The pallet profile device 730 can control the system for taking images of a pallet on a conveyor belt and capturing other parameters associated with the pallet (e.g., weight, temperature). For example, a camera module 732 can control the one or more cameras that take pictures of the pallet as it moves through the warehouse (e.g., on the conveyor belt, on a forklift, as part of an automated warehouse system including automated pallet transporters, such as robots to transport pallets). The camera module 732 can determine a camera's shutter speed and/or other camera settings based on a speed/velocity of the approaching pallet as well as changes in ambient lighting. The camera module 732 can communicate its camera setting determinations to a controller 740, for example, which can be configured to set one or more camera settings to the values determined by the camera module 732. The camera module 732 can also temporarily store any images that are captured by the one or more cameras, for example. Once all images are captured (e.g., scanning of the pallet is completed), for example, the camera module 732 can transmit some or all of the images to the controller 740.
A thermal imager module 734, for example, can be configured to control one or more settings of any thermal imagers that are used in the system. The thermal imager module 734 can temporarily store any thermal images that are captured by the one or more thermal imagers, then transmit the images to the controller 740 when the pallet is completed with the scanning process.
A weight scale 736, for example, can be configured to read a weight measurement for the pallet as it passes over the weight scale 736. In some implementations, the weight scale 736 can be embedded into/placed on the conveyor belt. In some implementations, the weight scale 736 can be one or more weight sensors integrated into/attached to one or more forks of a forklift and/or automated pallet transporters that are part of an automated warehouse system, such as automated conveyors, robots to transport pallets, pallet gantries, pallet elevators, and/or other devices/systems to automatically transport pallets. If the weight scale 736 is incorporated into one or more conveyors, the conveyor may need to stop/pause/slow down the movement of the pallet for at least a threshold period of time in order to obtain an accurate weight measurement.
A conveyor belt module 738, for example, can be configured to maintain/set a speed of the conveyor belt to a particular, constant value. The conveyor belt module 738 in the present example can also be configured to read/determine a speed/velocity measurement of the conveyor belt and transmit that measurement to the camera module 732. The camera module 732 can use that measurement, for example, to determine how to modify one or more camera settings of the cameras in the system.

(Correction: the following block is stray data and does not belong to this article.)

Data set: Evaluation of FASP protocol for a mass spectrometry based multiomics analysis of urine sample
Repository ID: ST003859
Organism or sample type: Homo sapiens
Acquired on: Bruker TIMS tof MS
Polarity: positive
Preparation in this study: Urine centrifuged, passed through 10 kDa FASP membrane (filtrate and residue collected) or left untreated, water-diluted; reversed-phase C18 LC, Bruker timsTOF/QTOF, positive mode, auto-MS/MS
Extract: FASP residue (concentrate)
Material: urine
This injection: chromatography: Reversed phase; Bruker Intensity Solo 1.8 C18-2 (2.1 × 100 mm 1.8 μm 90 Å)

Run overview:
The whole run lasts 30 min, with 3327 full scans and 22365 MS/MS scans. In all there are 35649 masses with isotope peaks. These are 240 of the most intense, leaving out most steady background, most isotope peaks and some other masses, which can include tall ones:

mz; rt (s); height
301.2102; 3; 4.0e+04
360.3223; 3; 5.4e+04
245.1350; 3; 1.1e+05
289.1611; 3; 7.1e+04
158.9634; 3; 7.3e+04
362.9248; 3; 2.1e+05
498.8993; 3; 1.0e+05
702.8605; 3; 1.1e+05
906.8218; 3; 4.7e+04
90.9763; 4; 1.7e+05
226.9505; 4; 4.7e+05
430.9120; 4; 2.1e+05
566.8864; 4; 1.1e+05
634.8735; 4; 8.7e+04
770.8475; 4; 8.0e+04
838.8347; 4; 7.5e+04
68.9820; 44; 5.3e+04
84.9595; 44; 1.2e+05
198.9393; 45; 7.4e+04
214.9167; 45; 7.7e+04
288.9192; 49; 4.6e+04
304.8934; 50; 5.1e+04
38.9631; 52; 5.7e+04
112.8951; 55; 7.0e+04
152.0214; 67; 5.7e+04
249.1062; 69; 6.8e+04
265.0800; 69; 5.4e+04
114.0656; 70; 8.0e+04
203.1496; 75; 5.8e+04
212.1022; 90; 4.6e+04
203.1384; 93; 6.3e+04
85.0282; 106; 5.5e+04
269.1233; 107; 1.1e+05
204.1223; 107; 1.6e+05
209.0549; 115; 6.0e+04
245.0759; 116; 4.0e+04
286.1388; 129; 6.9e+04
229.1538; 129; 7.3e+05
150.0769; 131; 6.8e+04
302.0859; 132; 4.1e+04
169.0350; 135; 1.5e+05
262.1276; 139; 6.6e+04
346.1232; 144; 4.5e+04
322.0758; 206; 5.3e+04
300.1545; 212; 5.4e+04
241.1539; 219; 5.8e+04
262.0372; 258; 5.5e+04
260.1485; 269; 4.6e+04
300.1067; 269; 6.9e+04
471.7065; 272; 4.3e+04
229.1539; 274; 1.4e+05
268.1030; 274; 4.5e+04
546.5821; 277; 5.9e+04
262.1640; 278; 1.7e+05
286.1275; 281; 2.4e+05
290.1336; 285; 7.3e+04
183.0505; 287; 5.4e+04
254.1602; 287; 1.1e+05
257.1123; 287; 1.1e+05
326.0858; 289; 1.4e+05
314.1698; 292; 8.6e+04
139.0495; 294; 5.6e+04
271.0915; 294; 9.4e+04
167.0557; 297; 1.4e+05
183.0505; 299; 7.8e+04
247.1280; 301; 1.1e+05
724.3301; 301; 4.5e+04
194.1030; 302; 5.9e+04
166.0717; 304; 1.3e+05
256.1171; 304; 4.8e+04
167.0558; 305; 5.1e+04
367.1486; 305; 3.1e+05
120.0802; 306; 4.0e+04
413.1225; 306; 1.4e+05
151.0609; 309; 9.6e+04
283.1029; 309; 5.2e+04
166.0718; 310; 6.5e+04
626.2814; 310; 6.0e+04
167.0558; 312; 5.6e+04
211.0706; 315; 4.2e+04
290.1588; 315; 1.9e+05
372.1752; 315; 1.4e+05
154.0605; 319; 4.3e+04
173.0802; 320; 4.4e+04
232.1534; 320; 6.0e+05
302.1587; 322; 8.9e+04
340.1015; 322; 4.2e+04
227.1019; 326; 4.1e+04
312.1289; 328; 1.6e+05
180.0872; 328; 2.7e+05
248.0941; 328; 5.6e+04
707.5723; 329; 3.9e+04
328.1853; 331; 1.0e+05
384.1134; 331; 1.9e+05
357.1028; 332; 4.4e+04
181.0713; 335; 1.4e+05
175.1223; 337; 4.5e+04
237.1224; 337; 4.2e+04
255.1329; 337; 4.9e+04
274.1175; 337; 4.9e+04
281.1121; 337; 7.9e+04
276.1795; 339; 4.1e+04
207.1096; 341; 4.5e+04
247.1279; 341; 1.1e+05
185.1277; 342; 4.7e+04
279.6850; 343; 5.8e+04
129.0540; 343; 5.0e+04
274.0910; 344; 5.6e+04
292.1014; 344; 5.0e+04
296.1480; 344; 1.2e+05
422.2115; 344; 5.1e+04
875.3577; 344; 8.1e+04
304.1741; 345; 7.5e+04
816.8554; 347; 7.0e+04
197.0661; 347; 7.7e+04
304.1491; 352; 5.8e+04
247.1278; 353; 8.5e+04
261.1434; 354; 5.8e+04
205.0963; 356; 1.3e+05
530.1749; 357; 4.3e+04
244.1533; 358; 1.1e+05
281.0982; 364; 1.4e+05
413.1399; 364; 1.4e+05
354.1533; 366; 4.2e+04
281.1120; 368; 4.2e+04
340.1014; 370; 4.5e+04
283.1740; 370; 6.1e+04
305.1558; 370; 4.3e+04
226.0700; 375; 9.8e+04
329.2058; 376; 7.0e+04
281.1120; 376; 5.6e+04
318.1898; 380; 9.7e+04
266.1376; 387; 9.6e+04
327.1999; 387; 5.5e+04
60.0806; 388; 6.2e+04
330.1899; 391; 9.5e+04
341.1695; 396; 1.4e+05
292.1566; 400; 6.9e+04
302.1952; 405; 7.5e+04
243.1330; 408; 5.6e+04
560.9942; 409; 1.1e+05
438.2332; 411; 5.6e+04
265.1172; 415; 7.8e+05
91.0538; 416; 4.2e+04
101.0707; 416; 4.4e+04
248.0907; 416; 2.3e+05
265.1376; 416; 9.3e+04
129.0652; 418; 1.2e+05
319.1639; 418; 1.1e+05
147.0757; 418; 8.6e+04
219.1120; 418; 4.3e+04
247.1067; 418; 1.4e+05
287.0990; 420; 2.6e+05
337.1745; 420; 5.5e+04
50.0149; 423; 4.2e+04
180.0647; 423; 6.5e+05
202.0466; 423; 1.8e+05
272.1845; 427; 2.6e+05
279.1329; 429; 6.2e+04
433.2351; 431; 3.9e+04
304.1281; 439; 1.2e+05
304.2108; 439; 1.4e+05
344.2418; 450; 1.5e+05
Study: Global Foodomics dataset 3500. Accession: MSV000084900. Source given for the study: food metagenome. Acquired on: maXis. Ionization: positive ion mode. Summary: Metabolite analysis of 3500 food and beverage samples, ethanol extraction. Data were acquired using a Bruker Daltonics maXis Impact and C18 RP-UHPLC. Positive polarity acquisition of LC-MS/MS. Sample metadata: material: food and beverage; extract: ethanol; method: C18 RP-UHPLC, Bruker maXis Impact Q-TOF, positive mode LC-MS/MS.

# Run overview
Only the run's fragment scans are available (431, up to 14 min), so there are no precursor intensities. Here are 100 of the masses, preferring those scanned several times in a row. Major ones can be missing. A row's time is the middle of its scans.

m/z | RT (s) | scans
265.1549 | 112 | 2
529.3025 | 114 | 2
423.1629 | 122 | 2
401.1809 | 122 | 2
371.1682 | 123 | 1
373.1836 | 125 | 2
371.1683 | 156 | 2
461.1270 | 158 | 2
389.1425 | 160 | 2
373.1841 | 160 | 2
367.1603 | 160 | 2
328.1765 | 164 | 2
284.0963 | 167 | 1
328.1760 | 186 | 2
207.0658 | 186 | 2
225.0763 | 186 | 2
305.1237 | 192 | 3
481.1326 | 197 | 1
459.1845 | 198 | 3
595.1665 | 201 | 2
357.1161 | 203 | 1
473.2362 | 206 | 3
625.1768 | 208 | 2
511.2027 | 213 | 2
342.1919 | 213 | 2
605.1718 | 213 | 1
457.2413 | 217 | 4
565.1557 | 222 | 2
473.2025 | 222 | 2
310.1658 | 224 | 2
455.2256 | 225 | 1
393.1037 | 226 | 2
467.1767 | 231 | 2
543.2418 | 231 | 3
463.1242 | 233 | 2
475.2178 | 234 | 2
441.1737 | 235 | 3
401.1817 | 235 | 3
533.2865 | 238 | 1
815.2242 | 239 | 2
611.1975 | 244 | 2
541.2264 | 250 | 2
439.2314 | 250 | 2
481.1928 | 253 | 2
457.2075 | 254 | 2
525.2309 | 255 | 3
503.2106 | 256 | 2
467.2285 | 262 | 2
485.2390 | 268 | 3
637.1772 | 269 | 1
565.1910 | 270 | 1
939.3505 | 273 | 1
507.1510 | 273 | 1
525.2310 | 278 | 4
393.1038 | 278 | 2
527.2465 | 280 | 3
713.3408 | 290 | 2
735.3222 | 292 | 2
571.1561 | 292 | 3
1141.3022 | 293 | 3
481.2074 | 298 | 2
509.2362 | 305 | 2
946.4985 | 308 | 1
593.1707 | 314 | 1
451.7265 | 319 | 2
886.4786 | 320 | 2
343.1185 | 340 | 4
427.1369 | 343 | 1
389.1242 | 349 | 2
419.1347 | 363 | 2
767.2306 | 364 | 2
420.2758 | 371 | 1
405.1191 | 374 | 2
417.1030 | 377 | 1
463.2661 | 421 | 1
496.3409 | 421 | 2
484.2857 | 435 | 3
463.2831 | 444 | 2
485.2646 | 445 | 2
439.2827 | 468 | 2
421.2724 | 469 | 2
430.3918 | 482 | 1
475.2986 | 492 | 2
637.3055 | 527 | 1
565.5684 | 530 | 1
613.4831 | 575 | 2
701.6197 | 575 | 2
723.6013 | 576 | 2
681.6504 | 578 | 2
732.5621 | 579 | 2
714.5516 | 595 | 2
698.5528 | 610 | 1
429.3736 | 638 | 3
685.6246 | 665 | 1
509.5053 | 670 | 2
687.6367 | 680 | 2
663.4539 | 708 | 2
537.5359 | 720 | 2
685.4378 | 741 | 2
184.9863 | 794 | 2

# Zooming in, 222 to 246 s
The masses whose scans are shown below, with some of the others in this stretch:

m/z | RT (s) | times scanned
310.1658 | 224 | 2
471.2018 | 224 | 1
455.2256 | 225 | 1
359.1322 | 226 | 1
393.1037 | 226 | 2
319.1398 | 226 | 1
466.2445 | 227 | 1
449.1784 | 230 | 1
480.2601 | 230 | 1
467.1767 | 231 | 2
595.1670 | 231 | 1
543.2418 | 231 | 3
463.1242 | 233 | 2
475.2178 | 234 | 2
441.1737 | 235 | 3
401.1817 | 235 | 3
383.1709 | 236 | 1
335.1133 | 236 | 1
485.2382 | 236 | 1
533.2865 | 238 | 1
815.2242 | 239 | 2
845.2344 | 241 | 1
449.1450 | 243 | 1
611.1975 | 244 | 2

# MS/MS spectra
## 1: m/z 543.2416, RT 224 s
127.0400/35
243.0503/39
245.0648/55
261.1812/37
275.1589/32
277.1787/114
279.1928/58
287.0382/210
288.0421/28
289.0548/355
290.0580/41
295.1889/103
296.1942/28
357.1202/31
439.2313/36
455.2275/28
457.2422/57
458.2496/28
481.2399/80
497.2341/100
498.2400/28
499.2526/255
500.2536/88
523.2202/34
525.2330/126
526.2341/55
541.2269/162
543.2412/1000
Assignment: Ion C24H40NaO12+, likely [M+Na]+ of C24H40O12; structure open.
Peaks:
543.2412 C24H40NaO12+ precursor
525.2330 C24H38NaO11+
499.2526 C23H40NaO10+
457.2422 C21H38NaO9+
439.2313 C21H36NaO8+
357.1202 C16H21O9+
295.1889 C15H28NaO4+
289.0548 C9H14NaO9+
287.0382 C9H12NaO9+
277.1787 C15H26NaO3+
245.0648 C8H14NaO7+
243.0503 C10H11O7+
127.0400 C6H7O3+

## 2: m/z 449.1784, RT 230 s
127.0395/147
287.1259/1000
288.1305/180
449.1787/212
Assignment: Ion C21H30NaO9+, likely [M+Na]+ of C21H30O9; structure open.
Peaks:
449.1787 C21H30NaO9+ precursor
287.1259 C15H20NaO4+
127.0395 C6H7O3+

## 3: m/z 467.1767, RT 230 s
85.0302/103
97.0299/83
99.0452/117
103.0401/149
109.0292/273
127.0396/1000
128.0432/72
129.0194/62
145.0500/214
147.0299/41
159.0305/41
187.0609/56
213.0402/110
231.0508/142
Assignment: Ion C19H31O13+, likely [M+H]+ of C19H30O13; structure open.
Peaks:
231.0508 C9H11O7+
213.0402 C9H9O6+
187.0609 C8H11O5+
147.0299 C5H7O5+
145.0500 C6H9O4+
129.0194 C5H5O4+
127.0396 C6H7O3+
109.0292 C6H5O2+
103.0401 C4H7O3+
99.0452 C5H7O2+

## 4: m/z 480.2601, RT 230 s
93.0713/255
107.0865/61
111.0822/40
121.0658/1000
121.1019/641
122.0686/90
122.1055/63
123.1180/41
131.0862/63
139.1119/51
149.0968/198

The controller 740, for example, can be configured to receive and batch some or all of the images and/or other information collected by the modules comprising the pallet profile device 730 after the pallet is done being scanned, and transmit the batch by a network interface 742, through the network, and to the computer server 700 for processing.
The pallet profile device 730, for example, can include additional and optional modules including an x-ray scanner module 744, a millimeter wave scanner module 746, a light module 748 and/or a temperature module 750. The x-ray scanner module 744 can be configured to control one or more settings for an x-ray scanner that is included in the system. Module 744, for example, can also be configured to temporarily store one or more x-ray images taken by the x-ray scanner then communicate those images to the controller 740 once the pallet is done being scanned. The x-ray scanner module 744 can also be configured to activate the x-ray scanner when the pallet profile device 730 receives a notification from a warehouse management system or inventory management system that indicates a client/customer associated with the pallet requires the pallet to be scanned with the x-ray scanner. Otherwise, the x-ray scanner can remain deactivated/turned off/inactive until a request for its use is received at the pallet profile device 730. The millimeter wave scanner module 746 can be configured similarly to the x-ray scanner module 744, for example.
The light module 748, for example, can be configured to control one or more settings of lights that are used in the system. These lights can be one or more light fixtures/bulbs placed in a tunnel configuration around a scanning frame, as described throughout this disclosure. The light module 748 can be configured to increase and/or decrease a brightness of each light fixture used in the system. As a result, the module 748 can control the amount of ambient light so that the one or more cameras can capture clear images of the pallet as it is being scanned. The temperature module 750 can be configured similarly to the light module 748, so that the temperature module 750 can control a temperature that is used in the system (e.g., in the tunnel configuration). Determining temperature information about the pallet can be beneficial in identifying where in the warehouse the pallet is to be stored and/or whether the items on the pallet (e.g., food) are spoiling.